Disaster recovery relief

The cost of disaster recovery tools can be even more than the value of the data that these very tools are supposed to be protecting. Fortunately, newer approaches to DR are restoring sanity to this high-pressure task.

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Problems with disk-to-disk split mirrors
The limited protection and recoverability of point-in-time snapshots
  • The time between snapshots increases the data risk exposure
  • More snapshots reduce exposure, but also reduce inefficient use of additional storage (requires two to nine times the original storage space)
Storage vendor array lock-in
  • Must use the same--or a more expensive--storage array as the remote replication or snapshot catcher
The performance across a TCP/IP WAN
  • TCP/IP WAN issues (congestion, BER, jitter, latency) can reduce throughput performance by one to two orders of magnitude, reducing backup window success
Everyone is aware that in an era of natural disasters, terrorism and regulations, disaster recovery (DR) and business continuity processes are essential. But the high cost of DR and business continuity tools prohibits many organizations from implementing them. In fact, the cost of these tools is often greater than the value of the data that's being protected. Expensive DR tools put you in the precarious position of having to provide enough DR and business continuity to satisfy regulations, but not having enough to meet your real needs.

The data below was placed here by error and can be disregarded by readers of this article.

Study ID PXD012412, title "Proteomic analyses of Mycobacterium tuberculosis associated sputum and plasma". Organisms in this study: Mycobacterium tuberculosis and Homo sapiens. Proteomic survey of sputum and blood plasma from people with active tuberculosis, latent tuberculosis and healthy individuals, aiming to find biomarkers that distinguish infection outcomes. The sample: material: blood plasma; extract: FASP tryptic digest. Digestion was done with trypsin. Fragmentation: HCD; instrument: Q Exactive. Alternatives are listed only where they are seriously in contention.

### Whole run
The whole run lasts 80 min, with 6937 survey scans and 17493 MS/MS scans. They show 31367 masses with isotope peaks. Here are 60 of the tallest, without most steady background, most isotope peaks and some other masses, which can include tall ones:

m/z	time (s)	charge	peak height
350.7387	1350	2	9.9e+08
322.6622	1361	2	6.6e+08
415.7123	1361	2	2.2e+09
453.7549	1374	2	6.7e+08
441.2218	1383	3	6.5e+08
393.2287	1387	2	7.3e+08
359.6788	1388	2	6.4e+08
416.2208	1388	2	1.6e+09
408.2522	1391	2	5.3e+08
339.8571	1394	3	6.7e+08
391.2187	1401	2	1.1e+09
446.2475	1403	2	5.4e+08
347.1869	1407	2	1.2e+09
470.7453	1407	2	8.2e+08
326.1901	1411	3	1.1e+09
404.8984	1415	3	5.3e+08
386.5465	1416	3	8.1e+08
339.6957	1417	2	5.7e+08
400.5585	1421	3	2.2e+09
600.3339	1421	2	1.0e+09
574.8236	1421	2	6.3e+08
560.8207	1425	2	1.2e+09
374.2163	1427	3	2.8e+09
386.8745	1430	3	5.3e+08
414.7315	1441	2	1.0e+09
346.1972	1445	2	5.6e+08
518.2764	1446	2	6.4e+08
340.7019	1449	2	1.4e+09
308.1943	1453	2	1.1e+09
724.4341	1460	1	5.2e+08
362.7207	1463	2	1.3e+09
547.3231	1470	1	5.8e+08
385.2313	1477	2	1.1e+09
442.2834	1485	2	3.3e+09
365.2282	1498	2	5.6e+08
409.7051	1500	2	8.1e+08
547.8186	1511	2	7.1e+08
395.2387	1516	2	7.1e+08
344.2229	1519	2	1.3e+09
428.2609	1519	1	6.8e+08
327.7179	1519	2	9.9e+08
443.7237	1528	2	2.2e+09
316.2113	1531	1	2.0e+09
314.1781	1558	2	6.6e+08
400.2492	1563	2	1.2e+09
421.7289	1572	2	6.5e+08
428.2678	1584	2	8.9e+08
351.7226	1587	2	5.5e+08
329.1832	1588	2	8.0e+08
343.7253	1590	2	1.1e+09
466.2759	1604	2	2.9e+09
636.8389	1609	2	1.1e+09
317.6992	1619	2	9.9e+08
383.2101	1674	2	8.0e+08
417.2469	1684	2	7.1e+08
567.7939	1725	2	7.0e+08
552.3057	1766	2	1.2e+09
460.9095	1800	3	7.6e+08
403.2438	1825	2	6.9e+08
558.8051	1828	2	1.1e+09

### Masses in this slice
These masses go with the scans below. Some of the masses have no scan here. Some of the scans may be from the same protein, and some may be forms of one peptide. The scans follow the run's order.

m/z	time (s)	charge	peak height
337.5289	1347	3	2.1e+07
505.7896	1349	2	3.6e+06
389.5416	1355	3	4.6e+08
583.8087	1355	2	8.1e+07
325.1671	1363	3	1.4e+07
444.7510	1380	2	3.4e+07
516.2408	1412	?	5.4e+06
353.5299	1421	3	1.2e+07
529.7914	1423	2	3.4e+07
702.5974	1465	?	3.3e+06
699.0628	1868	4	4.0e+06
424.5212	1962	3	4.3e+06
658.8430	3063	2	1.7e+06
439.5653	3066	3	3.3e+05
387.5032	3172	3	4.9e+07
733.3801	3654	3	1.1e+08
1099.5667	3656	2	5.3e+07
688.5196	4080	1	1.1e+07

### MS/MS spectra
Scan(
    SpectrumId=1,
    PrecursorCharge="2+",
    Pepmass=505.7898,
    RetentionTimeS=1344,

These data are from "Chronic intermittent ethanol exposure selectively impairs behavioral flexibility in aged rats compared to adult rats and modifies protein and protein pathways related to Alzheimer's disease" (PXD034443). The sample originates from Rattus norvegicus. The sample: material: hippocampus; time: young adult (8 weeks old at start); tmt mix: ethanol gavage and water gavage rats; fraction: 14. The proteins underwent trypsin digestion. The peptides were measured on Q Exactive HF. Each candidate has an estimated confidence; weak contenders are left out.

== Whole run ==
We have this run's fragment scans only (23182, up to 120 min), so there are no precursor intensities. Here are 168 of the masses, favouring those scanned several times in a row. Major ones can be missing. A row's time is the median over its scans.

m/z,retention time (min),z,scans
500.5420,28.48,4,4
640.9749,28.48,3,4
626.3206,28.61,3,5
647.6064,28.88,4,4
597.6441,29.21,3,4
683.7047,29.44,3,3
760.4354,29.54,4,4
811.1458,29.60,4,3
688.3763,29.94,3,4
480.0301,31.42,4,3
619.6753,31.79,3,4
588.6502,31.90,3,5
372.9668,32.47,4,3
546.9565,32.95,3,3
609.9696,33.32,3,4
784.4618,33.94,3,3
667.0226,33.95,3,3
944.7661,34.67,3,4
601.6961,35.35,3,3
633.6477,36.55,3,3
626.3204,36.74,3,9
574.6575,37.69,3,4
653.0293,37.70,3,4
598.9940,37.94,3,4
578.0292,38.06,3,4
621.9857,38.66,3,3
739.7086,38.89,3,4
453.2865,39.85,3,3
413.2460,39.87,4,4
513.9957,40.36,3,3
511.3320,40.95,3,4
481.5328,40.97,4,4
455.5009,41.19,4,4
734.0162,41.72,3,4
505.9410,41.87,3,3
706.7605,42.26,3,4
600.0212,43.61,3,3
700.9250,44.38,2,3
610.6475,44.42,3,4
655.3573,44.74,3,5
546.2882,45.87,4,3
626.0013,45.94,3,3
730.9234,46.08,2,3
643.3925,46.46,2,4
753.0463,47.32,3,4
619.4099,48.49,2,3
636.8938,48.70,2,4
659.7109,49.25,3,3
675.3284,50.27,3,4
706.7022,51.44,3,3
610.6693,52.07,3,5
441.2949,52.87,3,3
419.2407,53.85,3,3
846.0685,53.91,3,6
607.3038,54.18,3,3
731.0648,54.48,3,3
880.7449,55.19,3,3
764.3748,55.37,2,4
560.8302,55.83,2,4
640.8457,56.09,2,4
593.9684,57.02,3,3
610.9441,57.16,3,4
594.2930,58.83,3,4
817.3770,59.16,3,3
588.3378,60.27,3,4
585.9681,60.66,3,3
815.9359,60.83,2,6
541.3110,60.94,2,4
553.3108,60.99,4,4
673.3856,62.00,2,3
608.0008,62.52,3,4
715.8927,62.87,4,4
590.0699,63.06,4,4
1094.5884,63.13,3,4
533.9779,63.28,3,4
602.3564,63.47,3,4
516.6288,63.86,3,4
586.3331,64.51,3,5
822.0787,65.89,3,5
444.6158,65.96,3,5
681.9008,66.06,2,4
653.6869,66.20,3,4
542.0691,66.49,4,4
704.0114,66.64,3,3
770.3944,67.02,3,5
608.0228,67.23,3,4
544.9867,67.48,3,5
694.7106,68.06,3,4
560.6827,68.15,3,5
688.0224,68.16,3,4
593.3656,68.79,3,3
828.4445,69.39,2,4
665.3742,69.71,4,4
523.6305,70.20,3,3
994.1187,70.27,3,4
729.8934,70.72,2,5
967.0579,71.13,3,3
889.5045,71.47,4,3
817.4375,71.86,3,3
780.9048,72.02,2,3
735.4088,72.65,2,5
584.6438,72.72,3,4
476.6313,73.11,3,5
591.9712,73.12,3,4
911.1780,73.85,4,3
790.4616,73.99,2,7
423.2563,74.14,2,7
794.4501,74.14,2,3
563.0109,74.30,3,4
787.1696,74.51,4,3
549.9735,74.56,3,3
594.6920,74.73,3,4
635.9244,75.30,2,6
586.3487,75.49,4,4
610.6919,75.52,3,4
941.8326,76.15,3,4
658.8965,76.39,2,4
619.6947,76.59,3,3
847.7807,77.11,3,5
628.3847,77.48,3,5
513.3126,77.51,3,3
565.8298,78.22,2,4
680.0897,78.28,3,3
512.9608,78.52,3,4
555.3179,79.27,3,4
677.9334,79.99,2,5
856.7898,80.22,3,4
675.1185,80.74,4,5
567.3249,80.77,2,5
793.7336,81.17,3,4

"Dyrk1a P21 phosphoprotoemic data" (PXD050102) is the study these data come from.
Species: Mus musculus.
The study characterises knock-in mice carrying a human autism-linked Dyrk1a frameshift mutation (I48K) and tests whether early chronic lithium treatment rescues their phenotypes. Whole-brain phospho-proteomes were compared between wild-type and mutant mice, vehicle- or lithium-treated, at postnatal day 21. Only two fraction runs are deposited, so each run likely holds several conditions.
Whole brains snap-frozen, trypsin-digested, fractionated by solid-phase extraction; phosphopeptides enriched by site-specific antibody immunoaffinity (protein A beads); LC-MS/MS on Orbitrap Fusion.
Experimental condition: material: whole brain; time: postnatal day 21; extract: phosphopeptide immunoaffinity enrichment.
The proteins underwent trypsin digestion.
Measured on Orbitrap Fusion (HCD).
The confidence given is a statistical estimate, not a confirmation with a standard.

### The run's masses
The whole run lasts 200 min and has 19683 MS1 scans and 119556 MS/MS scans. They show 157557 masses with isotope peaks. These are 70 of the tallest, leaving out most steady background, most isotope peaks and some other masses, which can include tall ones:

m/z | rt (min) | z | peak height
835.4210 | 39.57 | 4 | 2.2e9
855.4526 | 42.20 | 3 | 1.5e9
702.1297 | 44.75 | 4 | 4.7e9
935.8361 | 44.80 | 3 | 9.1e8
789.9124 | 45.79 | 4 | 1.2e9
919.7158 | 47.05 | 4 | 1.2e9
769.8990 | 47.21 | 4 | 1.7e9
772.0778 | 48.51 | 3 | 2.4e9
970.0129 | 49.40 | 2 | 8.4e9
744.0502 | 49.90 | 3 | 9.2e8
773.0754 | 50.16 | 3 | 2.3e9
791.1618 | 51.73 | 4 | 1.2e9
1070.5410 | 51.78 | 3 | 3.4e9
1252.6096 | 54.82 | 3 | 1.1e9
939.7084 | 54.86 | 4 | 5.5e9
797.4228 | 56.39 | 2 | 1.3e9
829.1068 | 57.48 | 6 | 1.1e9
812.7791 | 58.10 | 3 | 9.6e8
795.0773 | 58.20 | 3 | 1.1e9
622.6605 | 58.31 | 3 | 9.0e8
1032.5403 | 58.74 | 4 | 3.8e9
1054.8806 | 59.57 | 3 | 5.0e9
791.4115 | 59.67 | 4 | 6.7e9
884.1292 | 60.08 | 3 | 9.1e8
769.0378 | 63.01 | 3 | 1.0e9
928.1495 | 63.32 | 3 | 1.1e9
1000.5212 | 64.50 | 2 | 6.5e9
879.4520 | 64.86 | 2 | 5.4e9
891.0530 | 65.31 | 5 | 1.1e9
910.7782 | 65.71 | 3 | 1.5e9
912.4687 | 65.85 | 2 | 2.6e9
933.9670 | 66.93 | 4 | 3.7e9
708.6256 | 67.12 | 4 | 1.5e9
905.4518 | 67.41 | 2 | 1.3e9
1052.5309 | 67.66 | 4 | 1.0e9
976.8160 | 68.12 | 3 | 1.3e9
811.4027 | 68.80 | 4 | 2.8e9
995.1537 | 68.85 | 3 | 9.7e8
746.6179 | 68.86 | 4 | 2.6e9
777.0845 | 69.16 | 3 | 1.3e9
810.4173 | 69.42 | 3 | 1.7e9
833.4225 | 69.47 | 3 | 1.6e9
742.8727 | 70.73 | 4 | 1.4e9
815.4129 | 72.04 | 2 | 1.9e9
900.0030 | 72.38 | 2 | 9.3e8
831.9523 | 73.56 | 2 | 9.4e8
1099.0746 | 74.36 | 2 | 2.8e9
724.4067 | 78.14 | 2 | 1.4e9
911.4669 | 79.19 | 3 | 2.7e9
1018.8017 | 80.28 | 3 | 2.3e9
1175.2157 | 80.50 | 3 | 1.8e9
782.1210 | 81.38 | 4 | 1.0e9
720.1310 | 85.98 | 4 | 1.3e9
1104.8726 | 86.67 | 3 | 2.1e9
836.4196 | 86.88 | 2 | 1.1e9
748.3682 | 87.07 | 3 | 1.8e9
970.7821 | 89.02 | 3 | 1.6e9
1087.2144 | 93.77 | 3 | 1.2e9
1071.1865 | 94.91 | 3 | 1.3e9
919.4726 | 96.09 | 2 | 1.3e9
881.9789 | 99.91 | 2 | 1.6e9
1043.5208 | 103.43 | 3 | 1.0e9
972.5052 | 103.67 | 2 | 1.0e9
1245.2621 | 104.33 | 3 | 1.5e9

Compounding the problem is that many storage administrators don't know how to effectively implement traditional DR and business continuity solutions. Their organizational policy may be to back up to tape once a night, and perhaps even have that tape picked up by a service every day. Of course, there's a good chance that the operator didn't change the tape when the job said it was full, overwriting previous data. Fortunately, numerous storage vendors are starting to develop simpler, innovative and more cost-effective DR and business continuity products.

DR pain threshold
Cost, complexity and effectiveness all contribute to how high or low the pain threshold is for a specific DR solution.

Cost: The most common complaint about DR practices is that they require significant capital and operating investment. Disk-to-disk or split mirror products require the capital expense (CapEx) of a complete duplication of storage. When multiple split mirrors or point-in-time snapshots are implemented (such as EMC Corp's Symmetrix Remote Data Facility and TimeFinder), the CapEx increases exponentially. Add in the ongoing operating expenses (OpEx) of software licenses, maintenance, personnel time, training and network, and the costs can quickly overwhelm the value of the protected data.